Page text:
Mississippi to Look Again at Online Poker Legislation

Posted on April 8th, 2014 by Andy Walker

Mississippi to Look Again at Online Poker LegislationA task force is being established to look again at the prospects for online poker in Mississippi after two previous attempts to pass legislation floundered.

Online poker players in the Magnolia State are hoping that the saying “third time lucky” will come true following the announcement that a task force is being established in order to gather data on how Internet gambling and sports betting are working other states.

Two previous attempts to introduce online poker legislation in Mississippi have both failed to pass the committee stage for lack of support; but now, with revenue from brick and mortar casinos in Mississippi continuing to fall, Allen Godfrey – Executive Director of the Mississippi Gaming Commission – has been asked to conduct an investigation into the viability of regulating online poker in Mississippi.

Godfrey to Discover Pros and Cons of Online Poker

According to a report in the Washington Post, Godfrey has been given a remit by State Rep. Richard Bennett (R-Long Beach) to look at the pros and cons of online poker coming to Mississippi sometime in the future based on the performance of the three States that have been regulated to date – Nevada, Delaware and New Jersey.

Bennett – who is Chairman of the House Gaming Committee – admitted last year that the chances of Mississippi legalizing online poker in 2014 are remote, and was keen to state that the establishment of a task force is not intended to endorse gambling or promote the concept that legislation will be introduced to regulate online gaming anytime soon.

Issues Include Geolocation, Problem Gambling and Underage Gambling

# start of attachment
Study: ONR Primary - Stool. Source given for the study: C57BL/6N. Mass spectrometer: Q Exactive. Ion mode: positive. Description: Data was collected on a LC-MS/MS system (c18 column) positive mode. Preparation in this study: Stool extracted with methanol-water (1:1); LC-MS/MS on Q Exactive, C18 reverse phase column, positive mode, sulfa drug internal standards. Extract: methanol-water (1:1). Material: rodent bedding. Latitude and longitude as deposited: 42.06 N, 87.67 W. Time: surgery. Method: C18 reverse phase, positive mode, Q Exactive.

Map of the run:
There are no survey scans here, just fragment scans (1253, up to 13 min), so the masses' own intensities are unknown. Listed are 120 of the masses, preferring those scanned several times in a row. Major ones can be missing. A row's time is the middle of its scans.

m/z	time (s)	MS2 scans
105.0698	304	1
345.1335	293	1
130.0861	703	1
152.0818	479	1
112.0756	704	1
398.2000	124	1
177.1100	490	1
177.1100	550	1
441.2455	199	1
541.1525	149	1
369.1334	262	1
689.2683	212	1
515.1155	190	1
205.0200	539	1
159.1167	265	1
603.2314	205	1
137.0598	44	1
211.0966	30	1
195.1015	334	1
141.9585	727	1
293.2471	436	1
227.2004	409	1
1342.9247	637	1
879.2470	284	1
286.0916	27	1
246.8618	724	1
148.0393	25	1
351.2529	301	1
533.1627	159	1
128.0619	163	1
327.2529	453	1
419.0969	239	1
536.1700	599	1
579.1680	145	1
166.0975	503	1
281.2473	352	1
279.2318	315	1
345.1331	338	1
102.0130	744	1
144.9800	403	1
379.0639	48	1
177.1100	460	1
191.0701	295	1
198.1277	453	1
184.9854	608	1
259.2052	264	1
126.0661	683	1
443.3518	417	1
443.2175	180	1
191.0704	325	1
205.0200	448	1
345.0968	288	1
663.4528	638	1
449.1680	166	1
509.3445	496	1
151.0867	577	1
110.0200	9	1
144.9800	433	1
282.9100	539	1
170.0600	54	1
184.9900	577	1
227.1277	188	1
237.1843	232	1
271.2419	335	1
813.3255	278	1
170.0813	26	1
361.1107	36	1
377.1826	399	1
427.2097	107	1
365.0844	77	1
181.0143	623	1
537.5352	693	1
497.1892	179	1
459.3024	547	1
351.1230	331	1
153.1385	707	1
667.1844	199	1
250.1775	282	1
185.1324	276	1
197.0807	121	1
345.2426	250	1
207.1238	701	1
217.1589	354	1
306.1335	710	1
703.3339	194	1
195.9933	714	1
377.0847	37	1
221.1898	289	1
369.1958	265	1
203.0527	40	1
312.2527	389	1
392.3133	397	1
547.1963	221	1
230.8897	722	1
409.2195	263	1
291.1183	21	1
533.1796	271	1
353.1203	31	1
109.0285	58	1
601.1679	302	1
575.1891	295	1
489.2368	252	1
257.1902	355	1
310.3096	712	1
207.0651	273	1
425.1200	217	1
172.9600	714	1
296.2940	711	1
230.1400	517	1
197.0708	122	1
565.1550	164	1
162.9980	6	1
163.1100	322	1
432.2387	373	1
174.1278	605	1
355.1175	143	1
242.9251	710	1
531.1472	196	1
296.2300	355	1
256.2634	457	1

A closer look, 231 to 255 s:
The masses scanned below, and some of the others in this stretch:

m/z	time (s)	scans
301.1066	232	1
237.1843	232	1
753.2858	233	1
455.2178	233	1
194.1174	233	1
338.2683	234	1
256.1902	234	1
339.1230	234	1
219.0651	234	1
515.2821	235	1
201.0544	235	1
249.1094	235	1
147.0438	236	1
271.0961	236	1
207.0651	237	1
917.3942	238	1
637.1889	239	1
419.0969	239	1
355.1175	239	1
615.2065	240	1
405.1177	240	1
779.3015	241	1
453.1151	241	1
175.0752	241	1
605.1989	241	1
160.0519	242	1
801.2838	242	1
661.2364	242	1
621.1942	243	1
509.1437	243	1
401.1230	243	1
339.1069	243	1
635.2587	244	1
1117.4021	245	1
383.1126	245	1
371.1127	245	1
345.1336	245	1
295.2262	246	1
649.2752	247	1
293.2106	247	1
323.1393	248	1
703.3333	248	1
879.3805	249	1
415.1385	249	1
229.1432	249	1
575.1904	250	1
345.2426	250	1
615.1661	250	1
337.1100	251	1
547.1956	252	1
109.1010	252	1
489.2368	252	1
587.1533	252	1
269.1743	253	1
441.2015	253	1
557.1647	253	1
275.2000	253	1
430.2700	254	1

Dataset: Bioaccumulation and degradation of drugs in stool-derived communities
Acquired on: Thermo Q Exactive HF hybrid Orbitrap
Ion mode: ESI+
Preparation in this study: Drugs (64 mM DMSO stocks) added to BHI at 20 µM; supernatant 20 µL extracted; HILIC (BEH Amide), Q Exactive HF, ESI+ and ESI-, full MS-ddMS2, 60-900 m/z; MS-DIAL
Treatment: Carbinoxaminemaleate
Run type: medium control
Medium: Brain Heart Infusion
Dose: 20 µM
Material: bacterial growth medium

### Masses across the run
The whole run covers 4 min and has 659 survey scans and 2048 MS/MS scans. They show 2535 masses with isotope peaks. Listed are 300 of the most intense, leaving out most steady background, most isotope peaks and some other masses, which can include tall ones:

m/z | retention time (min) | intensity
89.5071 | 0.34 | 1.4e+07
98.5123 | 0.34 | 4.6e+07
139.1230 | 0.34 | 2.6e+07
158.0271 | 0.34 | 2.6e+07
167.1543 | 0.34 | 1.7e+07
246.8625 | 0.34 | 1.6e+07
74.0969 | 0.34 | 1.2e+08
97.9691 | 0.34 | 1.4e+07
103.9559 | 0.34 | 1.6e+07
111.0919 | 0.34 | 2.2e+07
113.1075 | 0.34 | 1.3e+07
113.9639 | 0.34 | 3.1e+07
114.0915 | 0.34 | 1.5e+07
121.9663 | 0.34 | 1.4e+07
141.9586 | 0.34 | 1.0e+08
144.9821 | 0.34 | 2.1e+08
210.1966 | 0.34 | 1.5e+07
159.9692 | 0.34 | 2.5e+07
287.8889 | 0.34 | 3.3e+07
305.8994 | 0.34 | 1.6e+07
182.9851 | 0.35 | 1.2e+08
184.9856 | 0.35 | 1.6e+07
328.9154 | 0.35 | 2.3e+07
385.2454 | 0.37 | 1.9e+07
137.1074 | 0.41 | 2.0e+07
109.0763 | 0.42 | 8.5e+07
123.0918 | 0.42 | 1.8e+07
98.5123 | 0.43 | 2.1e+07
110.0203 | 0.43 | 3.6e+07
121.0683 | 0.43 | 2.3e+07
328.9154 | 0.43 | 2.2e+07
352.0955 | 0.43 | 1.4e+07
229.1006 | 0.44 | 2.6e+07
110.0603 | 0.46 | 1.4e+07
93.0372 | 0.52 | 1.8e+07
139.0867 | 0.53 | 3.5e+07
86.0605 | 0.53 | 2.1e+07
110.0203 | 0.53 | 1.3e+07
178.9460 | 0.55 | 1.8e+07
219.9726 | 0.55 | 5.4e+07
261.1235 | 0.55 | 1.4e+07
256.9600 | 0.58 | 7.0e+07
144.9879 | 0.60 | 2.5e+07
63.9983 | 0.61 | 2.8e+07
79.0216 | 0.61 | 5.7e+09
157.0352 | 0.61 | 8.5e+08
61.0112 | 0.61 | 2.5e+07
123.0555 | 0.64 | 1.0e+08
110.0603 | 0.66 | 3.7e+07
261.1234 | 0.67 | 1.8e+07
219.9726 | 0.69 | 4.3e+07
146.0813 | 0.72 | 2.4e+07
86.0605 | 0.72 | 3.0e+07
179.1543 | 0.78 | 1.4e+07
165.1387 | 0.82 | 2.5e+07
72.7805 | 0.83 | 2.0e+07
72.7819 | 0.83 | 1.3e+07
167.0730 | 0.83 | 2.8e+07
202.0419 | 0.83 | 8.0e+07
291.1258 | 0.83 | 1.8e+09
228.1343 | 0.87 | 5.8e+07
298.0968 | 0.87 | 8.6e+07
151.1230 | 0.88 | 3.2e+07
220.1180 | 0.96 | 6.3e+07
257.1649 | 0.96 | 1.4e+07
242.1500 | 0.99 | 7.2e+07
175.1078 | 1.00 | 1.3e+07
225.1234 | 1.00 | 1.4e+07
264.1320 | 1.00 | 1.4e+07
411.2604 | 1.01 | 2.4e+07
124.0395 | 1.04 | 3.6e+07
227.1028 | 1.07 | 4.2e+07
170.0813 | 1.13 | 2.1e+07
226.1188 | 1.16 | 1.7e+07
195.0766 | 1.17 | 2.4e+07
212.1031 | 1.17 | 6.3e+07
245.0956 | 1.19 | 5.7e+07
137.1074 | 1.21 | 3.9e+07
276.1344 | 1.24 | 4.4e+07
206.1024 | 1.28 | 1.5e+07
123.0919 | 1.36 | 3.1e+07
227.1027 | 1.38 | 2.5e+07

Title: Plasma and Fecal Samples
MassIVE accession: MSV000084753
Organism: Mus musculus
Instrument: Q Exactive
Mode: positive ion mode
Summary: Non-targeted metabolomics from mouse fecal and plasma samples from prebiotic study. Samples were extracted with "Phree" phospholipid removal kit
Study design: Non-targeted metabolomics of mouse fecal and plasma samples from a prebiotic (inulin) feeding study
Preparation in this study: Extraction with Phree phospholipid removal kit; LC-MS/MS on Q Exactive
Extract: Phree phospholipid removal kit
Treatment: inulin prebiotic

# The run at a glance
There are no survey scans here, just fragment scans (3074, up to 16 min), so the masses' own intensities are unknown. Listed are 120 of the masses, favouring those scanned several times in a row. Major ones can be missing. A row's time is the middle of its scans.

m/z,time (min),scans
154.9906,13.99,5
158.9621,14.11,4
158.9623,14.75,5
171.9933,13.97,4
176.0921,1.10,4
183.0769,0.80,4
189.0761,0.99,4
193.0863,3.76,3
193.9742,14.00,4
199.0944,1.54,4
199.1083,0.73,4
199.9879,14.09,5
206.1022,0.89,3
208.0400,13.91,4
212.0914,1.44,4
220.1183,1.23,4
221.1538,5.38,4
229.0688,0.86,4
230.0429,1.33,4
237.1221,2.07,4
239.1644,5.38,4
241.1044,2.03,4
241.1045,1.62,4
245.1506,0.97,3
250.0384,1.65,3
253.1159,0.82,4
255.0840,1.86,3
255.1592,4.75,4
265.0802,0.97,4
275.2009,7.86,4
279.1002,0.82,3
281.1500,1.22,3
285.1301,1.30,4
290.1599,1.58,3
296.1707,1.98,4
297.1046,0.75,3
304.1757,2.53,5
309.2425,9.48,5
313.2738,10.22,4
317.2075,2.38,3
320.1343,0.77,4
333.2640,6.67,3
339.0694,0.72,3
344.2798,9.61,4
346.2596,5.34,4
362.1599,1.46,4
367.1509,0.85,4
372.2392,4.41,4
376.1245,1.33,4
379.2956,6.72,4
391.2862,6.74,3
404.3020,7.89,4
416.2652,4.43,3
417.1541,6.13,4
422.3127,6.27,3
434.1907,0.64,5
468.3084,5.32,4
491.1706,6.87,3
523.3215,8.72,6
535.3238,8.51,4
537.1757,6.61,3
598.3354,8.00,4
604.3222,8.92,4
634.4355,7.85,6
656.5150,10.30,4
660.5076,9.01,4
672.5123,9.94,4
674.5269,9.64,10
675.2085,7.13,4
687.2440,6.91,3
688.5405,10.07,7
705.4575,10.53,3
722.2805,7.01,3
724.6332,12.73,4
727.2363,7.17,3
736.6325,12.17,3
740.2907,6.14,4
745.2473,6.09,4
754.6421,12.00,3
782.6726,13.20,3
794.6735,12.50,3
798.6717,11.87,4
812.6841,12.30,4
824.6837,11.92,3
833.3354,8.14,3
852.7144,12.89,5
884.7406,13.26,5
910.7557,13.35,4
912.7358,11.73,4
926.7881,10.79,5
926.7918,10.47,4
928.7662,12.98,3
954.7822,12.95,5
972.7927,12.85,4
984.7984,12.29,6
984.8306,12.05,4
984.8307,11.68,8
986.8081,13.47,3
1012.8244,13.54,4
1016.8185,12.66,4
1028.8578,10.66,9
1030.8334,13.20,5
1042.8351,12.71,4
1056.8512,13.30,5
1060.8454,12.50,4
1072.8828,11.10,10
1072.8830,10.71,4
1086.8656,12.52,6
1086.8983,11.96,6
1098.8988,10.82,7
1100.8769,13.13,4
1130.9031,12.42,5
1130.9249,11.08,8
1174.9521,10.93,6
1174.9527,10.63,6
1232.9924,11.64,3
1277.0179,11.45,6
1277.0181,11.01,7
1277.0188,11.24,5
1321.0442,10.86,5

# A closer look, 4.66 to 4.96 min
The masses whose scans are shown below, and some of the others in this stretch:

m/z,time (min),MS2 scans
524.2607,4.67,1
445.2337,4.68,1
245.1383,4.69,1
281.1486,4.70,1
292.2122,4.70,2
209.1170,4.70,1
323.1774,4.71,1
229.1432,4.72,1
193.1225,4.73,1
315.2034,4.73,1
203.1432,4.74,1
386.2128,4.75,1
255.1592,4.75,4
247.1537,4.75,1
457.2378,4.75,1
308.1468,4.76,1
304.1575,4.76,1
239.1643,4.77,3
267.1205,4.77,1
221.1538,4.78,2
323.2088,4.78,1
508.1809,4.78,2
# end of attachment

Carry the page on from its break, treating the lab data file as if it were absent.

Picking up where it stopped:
Brick and mortar casinos in Mississippi current contribute $263 million in tax revenue to the state budget, but this figure has been declining for the past five years and, in addition to gauging the revenue that online poker could bring to the Magnolia State, Godfrey wants to study how other states have addressed the issues of geolocation, problem gambling and underage gambling.

Godfrey is likely to find a wide range of data to reflect upon. New Jersey online gambling sites collectively generate more than $10 million per month, while revenue from online gambling in Nevada just manages to scrape past $800,000. Geolocation issues have been alleged to drive online poker players in regulated states overseas while the Sands Resort Casino in Bethlehem – owned by anti online poker campaigner Sheldon Adelson – was recently fined $56,000 for four incidents in which minors were served alcohol and allowed to gamble on the casino floor.

Task Force Scheduled to Meet Up in May

The eight-person task force is scheduled to conduct its first meeting at the Southern Gaming Conference in Biloxi next month. In addition to Allen Godfrey, the task force will include the former Executive Director of the Mississippi Gaming Commission Larry Gregory (now Director of the Mississippi Gaming and Hospitality Association) and Dorothy Loggins from the Mississippi Council on Problem and Compulsive Gambling along with delegates representing education, law, information technology, tourism and finance.

The task force has been asked to present their findings by the end of the year, which pretty much eliminates the chances for Mississippi online poker legislation in 2014, but fingers crossed it will be “third time lucky” for next year!

Comments are closed.